Stacy Walker needs a marrow donor urgently! An all American girl of mixed heritage, Korean and Caucasian needs you.
Stacy was diagnosed with myelodysplastic syndrome in October 2006. In the beginning chemotherapy seemed to keep her disease under control, however, now she needs blood transfusion every week. Doctors say that Stacy will need a bone marrow transplant from a matched donor to save her life. Stacy loves the outdoors, hiking, going out to dinners and long walks with her family and friends. Born and brought up in Chula Vista, Stacy loves the Torrey Pines trail, but lately she is not able to do anything. Walking just a few steps makes her feel out of breath.
While there are 7 million potential marrow donors in the national database just 450,000 are Asian and only 150,000 are of multiple or mixed-race. Every year more than 10,000 Americans are diagnosed with life-threatening diseases that could only be cured with a transplant from a marrow or stem cell donor. Though 30% of the patients find matches amongst their families, 70% have to depend on the generosity of a stranger. Stacy’s only brother is not a match, and being of mixed ethnicity makes it even harder. In spite of the odds Stacy is facing, her family is very hopeful. Stacy has been trying to do drives to make sure that not only she finds a donor through this effort, but many others like her could also hope for a miracle.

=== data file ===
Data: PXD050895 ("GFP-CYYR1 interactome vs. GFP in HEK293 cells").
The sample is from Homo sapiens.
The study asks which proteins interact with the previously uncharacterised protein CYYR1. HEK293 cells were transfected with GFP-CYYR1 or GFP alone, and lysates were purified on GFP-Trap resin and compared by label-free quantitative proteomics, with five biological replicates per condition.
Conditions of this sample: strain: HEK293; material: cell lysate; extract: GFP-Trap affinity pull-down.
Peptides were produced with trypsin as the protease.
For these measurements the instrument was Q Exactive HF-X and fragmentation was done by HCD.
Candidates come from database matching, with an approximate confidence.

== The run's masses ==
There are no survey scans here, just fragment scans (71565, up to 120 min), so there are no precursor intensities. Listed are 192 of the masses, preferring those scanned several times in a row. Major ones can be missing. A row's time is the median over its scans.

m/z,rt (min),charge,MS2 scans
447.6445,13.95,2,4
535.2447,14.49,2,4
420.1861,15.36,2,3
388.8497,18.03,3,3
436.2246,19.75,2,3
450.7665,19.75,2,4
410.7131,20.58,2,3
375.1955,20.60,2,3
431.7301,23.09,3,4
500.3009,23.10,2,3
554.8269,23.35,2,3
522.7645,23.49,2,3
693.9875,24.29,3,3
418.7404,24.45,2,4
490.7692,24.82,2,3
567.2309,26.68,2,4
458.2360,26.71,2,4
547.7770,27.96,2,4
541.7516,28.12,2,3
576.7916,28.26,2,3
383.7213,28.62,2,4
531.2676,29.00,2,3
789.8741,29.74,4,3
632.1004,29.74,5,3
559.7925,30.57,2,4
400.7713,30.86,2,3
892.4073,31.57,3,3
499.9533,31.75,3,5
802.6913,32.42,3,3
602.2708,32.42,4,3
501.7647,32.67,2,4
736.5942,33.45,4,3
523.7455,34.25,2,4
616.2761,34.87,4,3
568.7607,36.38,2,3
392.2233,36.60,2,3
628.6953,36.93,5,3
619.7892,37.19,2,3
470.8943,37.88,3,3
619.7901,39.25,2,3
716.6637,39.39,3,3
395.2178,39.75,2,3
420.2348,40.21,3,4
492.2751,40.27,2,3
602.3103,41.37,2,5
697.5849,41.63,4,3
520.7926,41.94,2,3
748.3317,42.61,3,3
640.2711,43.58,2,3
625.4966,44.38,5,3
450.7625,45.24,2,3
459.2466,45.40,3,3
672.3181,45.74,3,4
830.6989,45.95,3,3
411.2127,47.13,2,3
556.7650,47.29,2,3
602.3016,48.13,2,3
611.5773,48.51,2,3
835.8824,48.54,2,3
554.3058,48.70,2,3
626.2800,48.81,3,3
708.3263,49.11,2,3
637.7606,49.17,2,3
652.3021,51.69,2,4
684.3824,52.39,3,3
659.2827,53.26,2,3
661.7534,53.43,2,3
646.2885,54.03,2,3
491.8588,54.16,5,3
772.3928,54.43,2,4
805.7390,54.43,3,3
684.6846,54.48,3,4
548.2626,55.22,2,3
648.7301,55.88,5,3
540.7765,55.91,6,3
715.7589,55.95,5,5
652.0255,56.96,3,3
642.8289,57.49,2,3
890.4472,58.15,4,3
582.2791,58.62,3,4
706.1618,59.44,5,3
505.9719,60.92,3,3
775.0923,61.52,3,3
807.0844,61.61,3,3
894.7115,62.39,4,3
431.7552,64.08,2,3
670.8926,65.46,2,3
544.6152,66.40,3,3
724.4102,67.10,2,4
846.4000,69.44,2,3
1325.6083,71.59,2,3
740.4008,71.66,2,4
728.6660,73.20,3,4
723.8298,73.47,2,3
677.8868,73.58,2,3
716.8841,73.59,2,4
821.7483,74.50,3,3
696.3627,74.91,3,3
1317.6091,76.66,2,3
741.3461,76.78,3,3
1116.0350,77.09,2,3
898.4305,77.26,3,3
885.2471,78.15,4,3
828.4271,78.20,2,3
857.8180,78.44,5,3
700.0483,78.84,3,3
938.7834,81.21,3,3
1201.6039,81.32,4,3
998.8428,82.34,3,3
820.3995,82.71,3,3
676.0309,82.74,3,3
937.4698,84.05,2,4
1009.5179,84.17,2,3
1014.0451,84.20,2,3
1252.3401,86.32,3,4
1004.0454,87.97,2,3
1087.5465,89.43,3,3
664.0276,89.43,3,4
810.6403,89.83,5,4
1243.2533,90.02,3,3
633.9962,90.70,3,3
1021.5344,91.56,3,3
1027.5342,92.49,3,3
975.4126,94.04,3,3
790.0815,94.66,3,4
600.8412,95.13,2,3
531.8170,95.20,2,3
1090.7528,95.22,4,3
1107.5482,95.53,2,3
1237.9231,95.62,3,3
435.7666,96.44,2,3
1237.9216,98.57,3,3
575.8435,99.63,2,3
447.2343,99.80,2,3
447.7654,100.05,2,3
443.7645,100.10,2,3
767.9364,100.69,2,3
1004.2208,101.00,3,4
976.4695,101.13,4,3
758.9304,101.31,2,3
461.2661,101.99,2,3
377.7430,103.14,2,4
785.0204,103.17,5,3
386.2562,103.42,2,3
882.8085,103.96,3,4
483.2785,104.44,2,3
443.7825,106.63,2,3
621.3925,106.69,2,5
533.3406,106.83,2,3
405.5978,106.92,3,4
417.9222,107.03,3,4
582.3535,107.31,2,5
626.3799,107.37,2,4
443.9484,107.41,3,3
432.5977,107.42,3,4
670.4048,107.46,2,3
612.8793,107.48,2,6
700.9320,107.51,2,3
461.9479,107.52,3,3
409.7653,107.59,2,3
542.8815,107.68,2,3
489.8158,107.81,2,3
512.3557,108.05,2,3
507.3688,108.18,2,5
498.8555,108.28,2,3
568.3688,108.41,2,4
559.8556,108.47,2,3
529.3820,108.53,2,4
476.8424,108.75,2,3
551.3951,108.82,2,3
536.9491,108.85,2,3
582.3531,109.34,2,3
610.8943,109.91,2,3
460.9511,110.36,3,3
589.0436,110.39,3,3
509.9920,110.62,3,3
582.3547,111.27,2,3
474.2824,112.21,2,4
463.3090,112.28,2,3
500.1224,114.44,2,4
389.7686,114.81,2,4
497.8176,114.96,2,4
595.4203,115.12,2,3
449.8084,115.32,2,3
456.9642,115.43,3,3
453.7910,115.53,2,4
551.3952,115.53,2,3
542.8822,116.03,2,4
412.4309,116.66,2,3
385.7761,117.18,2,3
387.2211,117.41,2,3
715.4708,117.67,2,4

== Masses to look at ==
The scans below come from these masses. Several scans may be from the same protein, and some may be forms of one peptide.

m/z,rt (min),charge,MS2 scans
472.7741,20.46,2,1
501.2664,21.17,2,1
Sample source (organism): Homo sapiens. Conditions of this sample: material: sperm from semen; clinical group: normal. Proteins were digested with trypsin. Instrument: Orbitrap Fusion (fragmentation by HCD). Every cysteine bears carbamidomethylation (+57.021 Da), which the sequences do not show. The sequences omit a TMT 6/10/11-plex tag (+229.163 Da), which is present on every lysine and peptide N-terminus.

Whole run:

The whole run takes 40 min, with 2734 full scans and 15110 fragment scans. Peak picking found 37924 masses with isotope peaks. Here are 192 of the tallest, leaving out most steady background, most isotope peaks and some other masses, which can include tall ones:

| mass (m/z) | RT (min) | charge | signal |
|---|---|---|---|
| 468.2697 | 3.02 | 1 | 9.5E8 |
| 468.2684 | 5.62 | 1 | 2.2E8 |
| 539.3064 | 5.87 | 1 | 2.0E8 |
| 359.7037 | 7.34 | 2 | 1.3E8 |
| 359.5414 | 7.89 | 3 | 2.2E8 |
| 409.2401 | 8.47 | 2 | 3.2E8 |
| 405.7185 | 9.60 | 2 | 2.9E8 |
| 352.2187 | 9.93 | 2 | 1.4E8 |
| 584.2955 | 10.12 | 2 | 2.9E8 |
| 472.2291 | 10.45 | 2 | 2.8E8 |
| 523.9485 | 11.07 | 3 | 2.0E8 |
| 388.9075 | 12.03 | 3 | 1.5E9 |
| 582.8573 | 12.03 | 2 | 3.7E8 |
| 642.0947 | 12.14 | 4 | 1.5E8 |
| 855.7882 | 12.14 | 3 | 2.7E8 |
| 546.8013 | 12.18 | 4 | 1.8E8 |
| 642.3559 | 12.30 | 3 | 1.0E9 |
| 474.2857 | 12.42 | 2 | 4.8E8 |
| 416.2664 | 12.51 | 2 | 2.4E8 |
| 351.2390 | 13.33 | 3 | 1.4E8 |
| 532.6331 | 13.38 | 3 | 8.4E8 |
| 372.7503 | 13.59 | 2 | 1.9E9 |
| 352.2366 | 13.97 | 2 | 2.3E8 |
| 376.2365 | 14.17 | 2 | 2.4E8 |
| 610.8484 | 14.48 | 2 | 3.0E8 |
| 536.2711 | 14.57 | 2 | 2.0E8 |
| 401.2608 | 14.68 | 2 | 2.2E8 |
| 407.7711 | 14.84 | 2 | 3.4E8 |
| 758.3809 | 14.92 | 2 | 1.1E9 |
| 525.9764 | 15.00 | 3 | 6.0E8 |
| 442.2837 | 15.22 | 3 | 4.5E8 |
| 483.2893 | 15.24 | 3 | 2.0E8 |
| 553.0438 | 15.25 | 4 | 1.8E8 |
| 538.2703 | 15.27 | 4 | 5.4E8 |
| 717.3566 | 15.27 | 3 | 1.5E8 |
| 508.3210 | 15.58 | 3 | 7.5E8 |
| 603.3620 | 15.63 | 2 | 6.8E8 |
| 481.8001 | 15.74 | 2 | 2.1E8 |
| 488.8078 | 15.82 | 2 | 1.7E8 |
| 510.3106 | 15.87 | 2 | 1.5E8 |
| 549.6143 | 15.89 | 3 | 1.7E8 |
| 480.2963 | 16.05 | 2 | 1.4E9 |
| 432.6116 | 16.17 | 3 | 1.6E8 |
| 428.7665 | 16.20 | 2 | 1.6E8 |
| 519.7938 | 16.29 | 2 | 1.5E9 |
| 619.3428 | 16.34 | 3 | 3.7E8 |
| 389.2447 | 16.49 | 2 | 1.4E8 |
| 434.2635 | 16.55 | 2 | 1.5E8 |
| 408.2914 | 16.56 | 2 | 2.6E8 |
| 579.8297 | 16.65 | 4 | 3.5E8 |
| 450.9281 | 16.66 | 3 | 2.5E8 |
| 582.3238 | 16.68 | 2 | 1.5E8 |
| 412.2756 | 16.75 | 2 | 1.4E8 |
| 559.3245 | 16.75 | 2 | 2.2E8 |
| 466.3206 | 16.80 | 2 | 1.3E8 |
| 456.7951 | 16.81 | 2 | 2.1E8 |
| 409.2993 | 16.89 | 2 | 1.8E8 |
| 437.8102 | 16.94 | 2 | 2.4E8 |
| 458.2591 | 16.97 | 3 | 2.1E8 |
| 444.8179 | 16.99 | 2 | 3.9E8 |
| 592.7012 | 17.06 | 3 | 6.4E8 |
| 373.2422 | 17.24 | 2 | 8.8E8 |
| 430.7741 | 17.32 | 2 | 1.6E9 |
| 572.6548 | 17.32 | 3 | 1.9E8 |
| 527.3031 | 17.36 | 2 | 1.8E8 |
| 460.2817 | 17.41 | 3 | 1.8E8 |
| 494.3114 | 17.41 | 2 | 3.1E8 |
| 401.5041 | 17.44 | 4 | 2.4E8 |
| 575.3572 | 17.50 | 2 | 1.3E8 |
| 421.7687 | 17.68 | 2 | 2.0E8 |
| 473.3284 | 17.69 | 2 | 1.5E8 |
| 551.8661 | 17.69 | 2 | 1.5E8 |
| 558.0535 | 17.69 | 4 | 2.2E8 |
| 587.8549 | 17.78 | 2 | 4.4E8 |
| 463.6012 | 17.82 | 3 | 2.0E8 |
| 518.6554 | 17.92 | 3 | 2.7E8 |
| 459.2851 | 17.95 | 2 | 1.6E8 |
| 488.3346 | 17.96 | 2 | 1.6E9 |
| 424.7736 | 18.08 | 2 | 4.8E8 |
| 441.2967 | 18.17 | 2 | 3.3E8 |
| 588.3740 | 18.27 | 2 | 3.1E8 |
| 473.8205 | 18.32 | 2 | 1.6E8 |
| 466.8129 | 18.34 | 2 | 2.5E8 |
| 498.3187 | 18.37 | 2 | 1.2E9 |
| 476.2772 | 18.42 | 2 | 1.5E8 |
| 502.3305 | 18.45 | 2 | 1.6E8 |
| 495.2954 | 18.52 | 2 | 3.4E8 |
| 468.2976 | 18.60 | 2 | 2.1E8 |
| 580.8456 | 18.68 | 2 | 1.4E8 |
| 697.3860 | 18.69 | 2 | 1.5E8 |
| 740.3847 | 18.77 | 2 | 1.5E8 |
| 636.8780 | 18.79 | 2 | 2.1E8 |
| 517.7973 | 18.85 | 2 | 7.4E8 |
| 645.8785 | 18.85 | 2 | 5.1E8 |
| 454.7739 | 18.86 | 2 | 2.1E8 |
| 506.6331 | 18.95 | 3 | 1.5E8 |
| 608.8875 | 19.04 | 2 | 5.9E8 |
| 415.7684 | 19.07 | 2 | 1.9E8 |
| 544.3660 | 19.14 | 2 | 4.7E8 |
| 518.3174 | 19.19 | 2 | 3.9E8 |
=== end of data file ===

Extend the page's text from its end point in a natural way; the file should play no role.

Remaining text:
For a successful transplant, the tissue type of a bone marrow donor needs to closely match the patient’s type. Special testing determines whether a patient and a bone marrow or the blood cell donor is a good match. The closer the match, the better it is for the patient.
Because tissue types are inherited, patients are most likely to match someone from their own race or ethnicity. Adding more donors from diverse racial and ethnic backgrounds to the National Marrow Donor Program (NMDP) s Be the Match registry increases the likelihood that all patients will find the match they need. Your heritage can make all the difference.